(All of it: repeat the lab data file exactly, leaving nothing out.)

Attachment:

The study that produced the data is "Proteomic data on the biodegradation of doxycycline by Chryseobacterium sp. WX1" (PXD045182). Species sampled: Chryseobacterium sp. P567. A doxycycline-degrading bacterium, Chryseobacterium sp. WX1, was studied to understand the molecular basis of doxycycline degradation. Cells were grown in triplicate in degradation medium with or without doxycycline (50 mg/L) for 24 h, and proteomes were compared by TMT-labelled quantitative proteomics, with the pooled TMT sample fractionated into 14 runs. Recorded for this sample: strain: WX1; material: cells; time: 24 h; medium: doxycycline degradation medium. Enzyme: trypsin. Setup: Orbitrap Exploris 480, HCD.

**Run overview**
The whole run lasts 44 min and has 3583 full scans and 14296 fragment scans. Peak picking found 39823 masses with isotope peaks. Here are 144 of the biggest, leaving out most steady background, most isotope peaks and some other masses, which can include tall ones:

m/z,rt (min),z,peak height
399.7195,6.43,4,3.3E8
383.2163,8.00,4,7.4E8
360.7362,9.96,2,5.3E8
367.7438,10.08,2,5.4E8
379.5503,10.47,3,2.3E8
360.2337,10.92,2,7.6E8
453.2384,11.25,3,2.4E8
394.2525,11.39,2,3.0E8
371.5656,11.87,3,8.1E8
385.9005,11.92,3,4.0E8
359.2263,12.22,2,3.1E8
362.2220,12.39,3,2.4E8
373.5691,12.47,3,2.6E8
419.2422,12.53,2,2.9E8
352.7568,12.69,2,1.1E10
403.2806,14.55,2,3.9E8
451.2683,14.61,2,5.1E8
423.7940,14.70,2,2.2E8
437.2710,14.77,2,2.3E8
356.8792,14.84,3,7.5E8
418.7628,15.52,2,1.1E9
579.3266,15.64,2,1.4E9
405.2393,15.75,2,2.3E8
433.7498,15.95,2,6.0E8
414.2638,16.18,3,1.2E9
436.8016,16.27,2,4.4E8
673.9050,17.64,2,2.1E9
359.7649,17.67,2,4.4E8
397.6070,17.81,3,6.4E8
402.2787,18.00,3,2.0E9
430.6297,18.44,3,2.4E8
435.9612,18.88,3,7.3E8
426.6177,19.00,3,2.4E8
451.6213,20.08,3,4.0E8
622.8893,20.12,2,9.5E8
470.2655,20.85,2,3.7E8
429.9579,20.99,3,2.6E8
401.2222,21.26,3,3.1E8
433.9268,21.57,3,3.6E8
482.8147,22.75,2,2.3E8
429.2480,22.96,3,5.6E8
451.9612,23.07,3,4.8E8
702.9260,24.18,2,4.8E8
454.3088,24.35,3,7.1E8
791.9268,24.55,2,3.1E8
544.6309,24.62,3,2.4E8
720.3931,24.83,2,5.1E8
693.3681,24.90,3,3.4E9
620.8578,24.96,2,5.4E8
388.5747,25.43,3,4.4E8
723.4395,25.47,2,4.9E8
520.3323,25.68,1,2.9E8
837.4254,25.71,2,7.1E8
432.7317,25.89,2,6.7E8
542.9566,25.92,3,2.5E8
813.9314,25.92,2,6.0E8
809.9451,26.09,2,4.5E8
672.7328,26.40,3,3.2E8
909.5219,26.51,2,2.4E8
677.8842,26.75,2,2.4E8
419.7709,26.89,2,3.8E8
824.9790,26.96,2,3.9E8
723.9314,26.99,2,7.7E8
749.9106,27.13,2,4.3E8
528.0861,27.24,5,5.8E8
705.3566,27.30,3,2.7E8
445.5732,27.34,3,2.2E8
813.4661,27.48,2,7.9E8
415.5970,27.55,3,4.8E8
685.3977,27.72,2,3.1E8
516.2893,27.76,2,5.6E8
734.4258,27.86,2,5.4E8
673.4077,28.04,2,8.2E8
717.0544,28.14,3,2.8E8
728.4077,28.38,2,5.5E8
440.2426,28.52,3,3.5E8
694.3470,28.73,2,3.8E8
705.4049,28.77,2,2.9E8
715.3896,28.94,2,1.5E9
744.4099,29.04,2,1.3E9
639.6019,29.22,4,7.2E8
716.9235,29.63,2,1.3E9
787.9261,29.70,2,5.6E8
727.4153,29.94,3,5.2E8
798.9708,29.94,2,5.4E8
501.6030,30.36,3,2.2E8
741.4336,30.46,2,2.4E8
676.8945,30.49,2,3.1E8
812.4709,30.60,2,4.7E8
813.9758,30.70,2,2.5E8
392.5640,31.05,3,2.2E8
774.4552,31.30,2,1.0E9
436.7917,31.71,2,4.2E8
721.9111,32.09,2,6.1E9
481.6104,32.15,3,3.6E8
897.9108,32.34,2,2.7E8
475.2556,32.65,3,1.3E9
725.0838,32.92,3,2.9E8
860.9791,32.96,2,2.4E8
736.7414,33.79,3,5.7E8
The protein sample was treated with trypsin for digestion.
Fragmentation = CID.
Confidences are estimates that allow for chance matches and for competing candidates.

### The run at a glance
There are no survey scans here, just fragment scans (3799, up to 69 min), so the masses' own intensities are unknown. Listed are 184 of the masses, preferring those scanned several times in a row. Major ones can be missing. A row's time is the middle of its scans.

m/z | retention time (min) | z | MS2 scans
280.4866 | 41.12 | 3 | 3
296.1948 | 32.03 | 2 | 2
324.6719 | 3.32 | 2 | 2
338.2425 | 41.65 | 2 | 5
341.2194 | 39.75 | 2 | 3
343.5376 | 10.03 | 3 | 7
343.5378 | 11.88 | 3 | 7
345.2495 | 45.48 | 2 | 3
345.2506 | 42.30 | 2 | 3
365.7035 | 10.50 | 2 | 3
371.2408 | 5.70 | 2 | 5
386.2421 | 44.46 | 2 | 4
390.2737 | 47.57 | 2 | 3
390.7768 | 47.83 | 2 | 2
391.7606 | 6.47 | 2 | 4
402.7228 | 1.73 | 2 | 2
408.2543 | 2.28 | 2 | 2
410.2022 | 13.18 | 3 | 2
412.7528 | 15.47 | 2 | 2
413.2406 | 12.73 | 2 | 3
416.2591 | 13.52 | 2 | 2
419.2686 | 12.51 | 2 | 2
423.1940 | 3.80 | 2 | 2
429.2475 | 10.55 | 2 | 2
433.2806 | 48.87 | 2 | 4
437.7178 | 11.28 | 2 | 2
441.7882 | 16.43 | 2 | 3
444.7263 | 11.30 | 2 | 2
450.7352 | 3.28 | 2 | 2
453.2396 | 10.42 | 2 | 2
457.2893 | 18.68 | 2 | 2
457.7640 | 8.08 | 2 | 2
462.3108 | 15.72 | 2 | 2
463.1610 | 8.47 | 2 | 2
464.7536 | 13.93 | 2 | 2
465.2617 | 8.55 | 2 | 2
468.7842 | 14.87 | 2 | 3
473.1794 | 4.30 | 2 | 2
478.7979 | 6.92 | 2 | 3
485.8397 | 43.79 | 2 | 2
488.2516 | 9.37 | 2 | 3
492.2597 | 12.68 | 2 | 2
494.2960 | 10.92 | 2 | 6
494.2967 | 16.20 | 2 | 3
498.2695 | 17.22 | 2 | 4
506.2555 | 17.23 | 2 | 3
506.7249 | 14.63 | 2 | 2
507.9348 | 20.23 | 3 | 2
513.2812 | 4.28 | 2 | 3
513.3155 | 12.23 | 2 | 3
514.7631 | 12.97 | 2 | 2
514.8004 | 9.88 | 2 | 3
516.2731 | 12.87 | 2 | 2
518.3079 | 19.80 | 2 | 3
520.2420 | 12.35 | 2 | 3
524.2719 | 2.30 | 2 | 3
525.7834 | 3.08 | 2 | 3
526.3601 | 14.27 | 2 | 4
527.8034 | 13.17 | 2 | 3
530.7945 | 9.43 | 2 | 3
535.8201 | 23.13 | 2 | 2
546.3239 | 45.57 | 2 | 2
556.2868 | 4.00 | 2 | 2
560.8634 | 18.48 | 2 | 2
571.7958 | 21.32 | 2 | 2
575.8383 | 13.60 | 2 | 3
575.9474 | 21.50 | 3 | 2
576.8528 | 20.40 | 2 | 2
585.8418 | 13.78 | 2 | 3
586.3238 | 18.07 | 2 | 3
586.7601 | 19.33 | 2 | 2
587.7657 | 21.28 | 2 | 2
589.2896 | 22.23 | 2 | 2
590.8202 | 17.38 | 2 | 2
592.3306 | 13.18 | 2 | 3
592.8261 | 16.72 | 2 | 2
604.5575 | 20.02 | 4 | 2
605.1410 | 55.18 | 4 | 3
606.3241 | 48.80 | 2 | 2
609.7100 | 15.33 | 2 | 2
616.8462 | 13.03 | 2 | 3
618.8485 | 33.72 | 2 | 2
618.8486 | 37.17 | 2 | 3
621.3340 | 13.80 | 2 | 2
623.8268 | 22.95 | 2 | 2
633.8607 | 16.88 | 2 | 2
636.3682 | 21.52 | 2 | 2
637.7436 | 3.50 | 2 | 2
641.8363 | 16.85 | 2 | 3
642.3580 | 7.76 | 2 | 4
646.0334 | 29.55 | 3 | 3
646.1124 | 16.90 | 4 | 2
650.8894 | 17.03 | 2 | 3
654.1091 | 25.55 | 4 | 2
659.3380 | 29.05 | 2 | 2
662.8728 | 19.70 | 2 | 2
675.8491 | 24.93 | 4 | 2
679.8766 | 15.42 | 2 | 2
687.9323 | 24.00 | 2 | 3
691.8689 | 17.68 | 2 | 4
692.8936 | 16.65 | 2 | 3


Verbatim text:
The study that produced the data is "Proteomic data on the biodegradation of doxycycline by Chryseobacterium sp. WX1" (PXD045182). Species sampled: Chryseobacterium sp. P567. A doxycycline-degrading bacterium, Chryseobacterium sp. WX1, was studied to understand the molecular basis of doxycycline degradation. Cells were grown in triplicate in degradation medium with or without doxycycline (50 mg/L) for 24 h, and proteomes were compared by TMT-labelled quantitative proteomics, with the pooled TMT sample fractionated into 14 runs. Recorded for this sample: strain: WX1; material: cells; time: 24 h; medium: doxycycline degradation medium. Enzyme: trypsin. Setup: Orbitrap Exploris 480, HCD.

**Run overview**
The whole run lasts 44 min and has 3583 full scans and 14296 fragment scans. Peak picking found 39823 masses with isotope peaks. Here are 144 of the biggest, leaving out most steady background, most isotope peaks and some other masses, which can include tall ones:

m/z,rt (min),z,peak height
399.7195,6.43,4,3.3E8
383.2163,8.00,4,7.4E8
360.7362,9.96,2,5.3E8
367.7438,10.08,2,5.4E8
379.5503,10.47,3,2.3E8
360.2337,10.92,2,7.6E8
453.2384,11.25,3,2.4E8
394.2525,11.39,2,3.0E8
371.5656,11.87,3,8.1E8
385.9005,11.92,3,4.0E8
359.2263,12.22,2,3.1E8
362.2220,12.39,3,2.4E8
373.5691,12.47,3,2.6E8
419.2422,12.53,2,2.9E8
352.7568,12.69,2,1.1E10
403.2806,14.55,2,3.9E8
451.2683,14.61,2,5.1E8
423.7940,14.70,2,2.2E8
437.2710,14.77,2,2.3E8
356.8792,14.84,3,7.5E8
418.7628,15.52,2,1.1E9
579.3266,15.64,2,1.4E9
405.2393,15.75,2,2.3E8
433.7498,15.95,2,6.0E8
414.2638,16.18,3,1.2E9
436.8016,16.27,2,4.4E8
673.9050,17.64,2,2.1E9
359.7649,17.67,2,4.4E8
397.6070,17.81,3,6.4E8
402.2787,18.00,3,2.0E9
430.6297,18.44,3,2.4E8
435.9612,18.88,3,7.3E8
426.6177,19.00,3,2.4E8
451.6213,20.08,3,4.0E8
622.8893,20.12,2,9.5E8
470.2655,20.85,2,3.7E8
429.9579,20.99,3,2.6E8
401.2222,21.26,3,3.1E8
433.9268,21.57,3,3.6E8
482.8147,22.75,2,2.3E8
429.2480,22.96,3,5.6E8
451.9612,23.07,3,4.8E8
702.9260,24.18,2,4.8E8
454.3088,24.35,3,7.1E8
791.9268,24.55,2,3.1E8
544.6309,24.62,3,2.4E8
720.3931,24.83,2,5.1E8
693.3681,24.90,3,3.4E9
620.8578,24.96,2,5.4E8
388.5747,25.43,3,4.4E8
723.4395,25.47,2,4.9E8
520.3323,25.68,1,2.9E8
837.4254,25.71,2,7.1E8
432.7317,25.89,2,6.7E8
542.9566,25.92,3,2.5E8
813.9314,25.92,2,6.0E8
809.9451,26.09,2,4.5E8
672.7328,26.40,3,3.2E8
909.5219,26.51,2,2.4E8
677.8842,26.75,2,2.4E8
419.7709,26.89,2,3.8E8
824.9790,26.96,2,3.9E8
723.9314,26.99,2,7.7E8
749.9106,27.13,2,4.3E8
528.0861,27.24,5,5.8E8
705.3566,27.30,3,2.7E8
445.5732,27.34,3,2.2E8
813.4661,27.48,2,7.9E8
415.5970,27.55,3,4.8E8
685.3977,27.72,2,3.1E8
516.2893,27.76,2,5.6E8
734.4258,27.86,2,5.4E8
673.4077,28.04,2,8.2E8
717.0544,28.14,3,2.8E8
728.4077,28.38,2,5.5E8
440.2426,28.52,3,3.5E8
694.3470,28.73,2,3.8E8
705.4049,28.77,2,2.9E8
715.3896,28.94,2,1.5E9
744.4099,29.04,2,1.3E9
639.6019,29.22,4,7.2E8
716.9235,29.63,2,1.3E9
787.9261,29.70,2,5.6E8
727.4153,29.94,3,5.2E8
798.9708,29.94,2,5.4E8
501.6030,30.36,3,2.2E8
741.4336,30.46,2,2.4E8
676.8945,30.49,2,3.1E8
812.4709,30.60,2,4.7E8
813.9758,30.70,2,2.5E8
392.5640,31.05,3,2.2E8
774.4552,31.30,2,1.0E9
436.7917,31.71,2,4.2E8
721.9111,32.09,2,6.1E9
481.6104,32.15,3,3.6E8
897.9108,32.34,2,2.7E8
475.2556,32.65,3,1.3E9
725.0838,32.92,3,2.9E8
860.9791,32.96,2,2.4E8
736.7414,33.79,3,5.7E8
The protein sample was treated with trypsin for digestion.
Fragmentation = CID.
Confidences are estimates that allow for chance matches and for competing candidates.

### The run at a glance
There are no survey scans here, just fragment scans (3799, up to 69 min), so the masses' own intensities are unknown. Listed are 184 of the masses, preferring those scanned several times in a row. Major ones can be missing. A row's time is the middle of its scans.

m/z | retention time (min) | z | MS2 scans
280.4866 | 41.12 | 3 | 3
296.1948 | 32.03 | 2 | 2
324.6719 | 3.32 | 2 | 2
338.2425 | 41.65 | 2 | 5
341.2194 | 39.75 | 2 | 3
343.5376 | 10.03 | 3 | 7
343.5378 | 11.88 | 3 | 7
345.2495 | 45.48 | 2 | 3
345.2506 | 42.30 | 2 | 3
365.7035 | 10.50 | 2 | 3
371.2408 | 5.70 | 2 | 5
386.2421 | 44.46 | 2 | 4
390.2737 | 47.57 | 2 | 3
390.7768 | 47.83 | 2 | 2
391.7606 | 6.47 | 2 | 4
402.7228 | 1.73 | 2 | 2
408.2543 | 2.28 | 2 | 2
410.2022 | 13.18 | 3 | 2
412.7528 | 15.47 | 2 | 2
413.2406 | 12.73 | 2 | 3
416.2591 | 13.52 | 2 | 2
419.2686 | 12.51 | 2 | 2
423.1940 | 3.80 | 2 | 2
429.2475 | 10.55 | 2 | 2
433.2806 | 48.87 | 2 | 4
437.7178 | 11.28 | 2 | 2
441.7882 | 16.43 | 2 | 3
444.7263 | 11.30 | 2 | 2
450.7352 | 3.28 | 2 | 2
453.2396 | 10.42 | 2 | 2
457.2893 | 18.68 | 2 | 2
457.7640 | 8.08 | 2 | 2
462.3108 | 15.72 | 2 | 2
463.1610 | 8.47 | 2 | 2
464.7536 | 13.93 | 2 | 2
465.2617 | 8.55 | 2 | 2
468.7842 | 14.87 | 2 | 3
473.1794 | 4.30 | 2 | 2
478.7979 | 6.92 | 2 | 3
485.8397 | 43.79 | 2 | 2
488.2516 | 9.37 | 2 | 3
492.2597 | 12.68 | 2 | 2
494.2960 | 10.92 | 2 | 6
494.2967 | 16.20 | 2 | 3
498.2695 | 17.22 | 2 | 4
506.2555 | 17.23 | 2 | 3
506.7249 | 14.63 | 2 | 2
507.9348 | 20.23 | 3 | 2
513.2812 | 4.28 | 2 | 3
513.3155 | 12.23 | 2 | 3
514.7631 | 12.97 | 2 | 2
514.8004 | 9.88 | 2 | 3
516.2731 | 12.87 | 2 | 2
518.3079 | 19.80 | 2 | 3
520.2420 | 12.35 | 2 | 3
524.2719 | 2.30 | 2 | 3
525.7834 | 3.08 | 2 | 3
526.3601 | 14.27 | 2 | 4
527.8034 | 13.17 | 2 | 3
530.7945 | 9.43 | 2 | 3
535.8201 | 23.13 | 2 | 2
546.3239 | 45.57 | 2 | 2
556.2868 | 4.00 | 2 | 2
560.8634 | 18.48 | 2 | 2
571.7958 | 21.32 | 2 | 2
575.8383 | 13.60 | 2 | 3
575.9474 | 21.50 | 3 | 2
576.8528 | 20.40 | 2 | 2
585.8418 | 13.78 | 2 | 3
586.3238 | 18.07 | 2 | 3
586.7601 | 19.33 | 2 | 2
587.7657 | 21.28 | 2 | 2
589.2896 | 22.23 | 2 | 2
590.8202 | 17.38 | 2 | 2
592.3306 | 13.18 | 2 | 3
592.8261 | 16.72 | 2 | 2
604.5575 | 20.02 | 4 | 2
605.1410 | 55.18 | 4 | 3
606.3241 | 48.80 | 2 | 2
609.7100 | 15.33 | 2 | 2
616.8462 | 13.03 | 2 | 3
618.8485 | 33.72 | 2 | 2
618.8486 | 37.17 | 2 | 3
621.3340 | 13.80 | 2 | 2
623.8268 | 22.95 | 2 | 2
633.8607 | 16.88 | 2 | 2
636.3682 | 21.52 | 2 | 2
637.7436 | 3.50 | 2 | 2
641.8363 | 16.85 | 2 | 3
642.3580 | 7.76 | 2 | 4
646.0334 | 29.55 | 3 | 3
646.1124 | 16.90 | 4 | 2
650.8894 | 17.03 | 2 | 3
654.1091 | 25.55 | 4 | 2
659.3380 | 29.05 | 2 | 2
662.8728 | 19.70 | 2 | 2
675.8491 | 24.93 | 4 | 2
679.8766 | 15.42 | 2 | 2
687.9323 | 24.00 | 2 | 3
691.8689 | 17.68 | 2 | 4
692.8936 | 16.65 | 2 | 3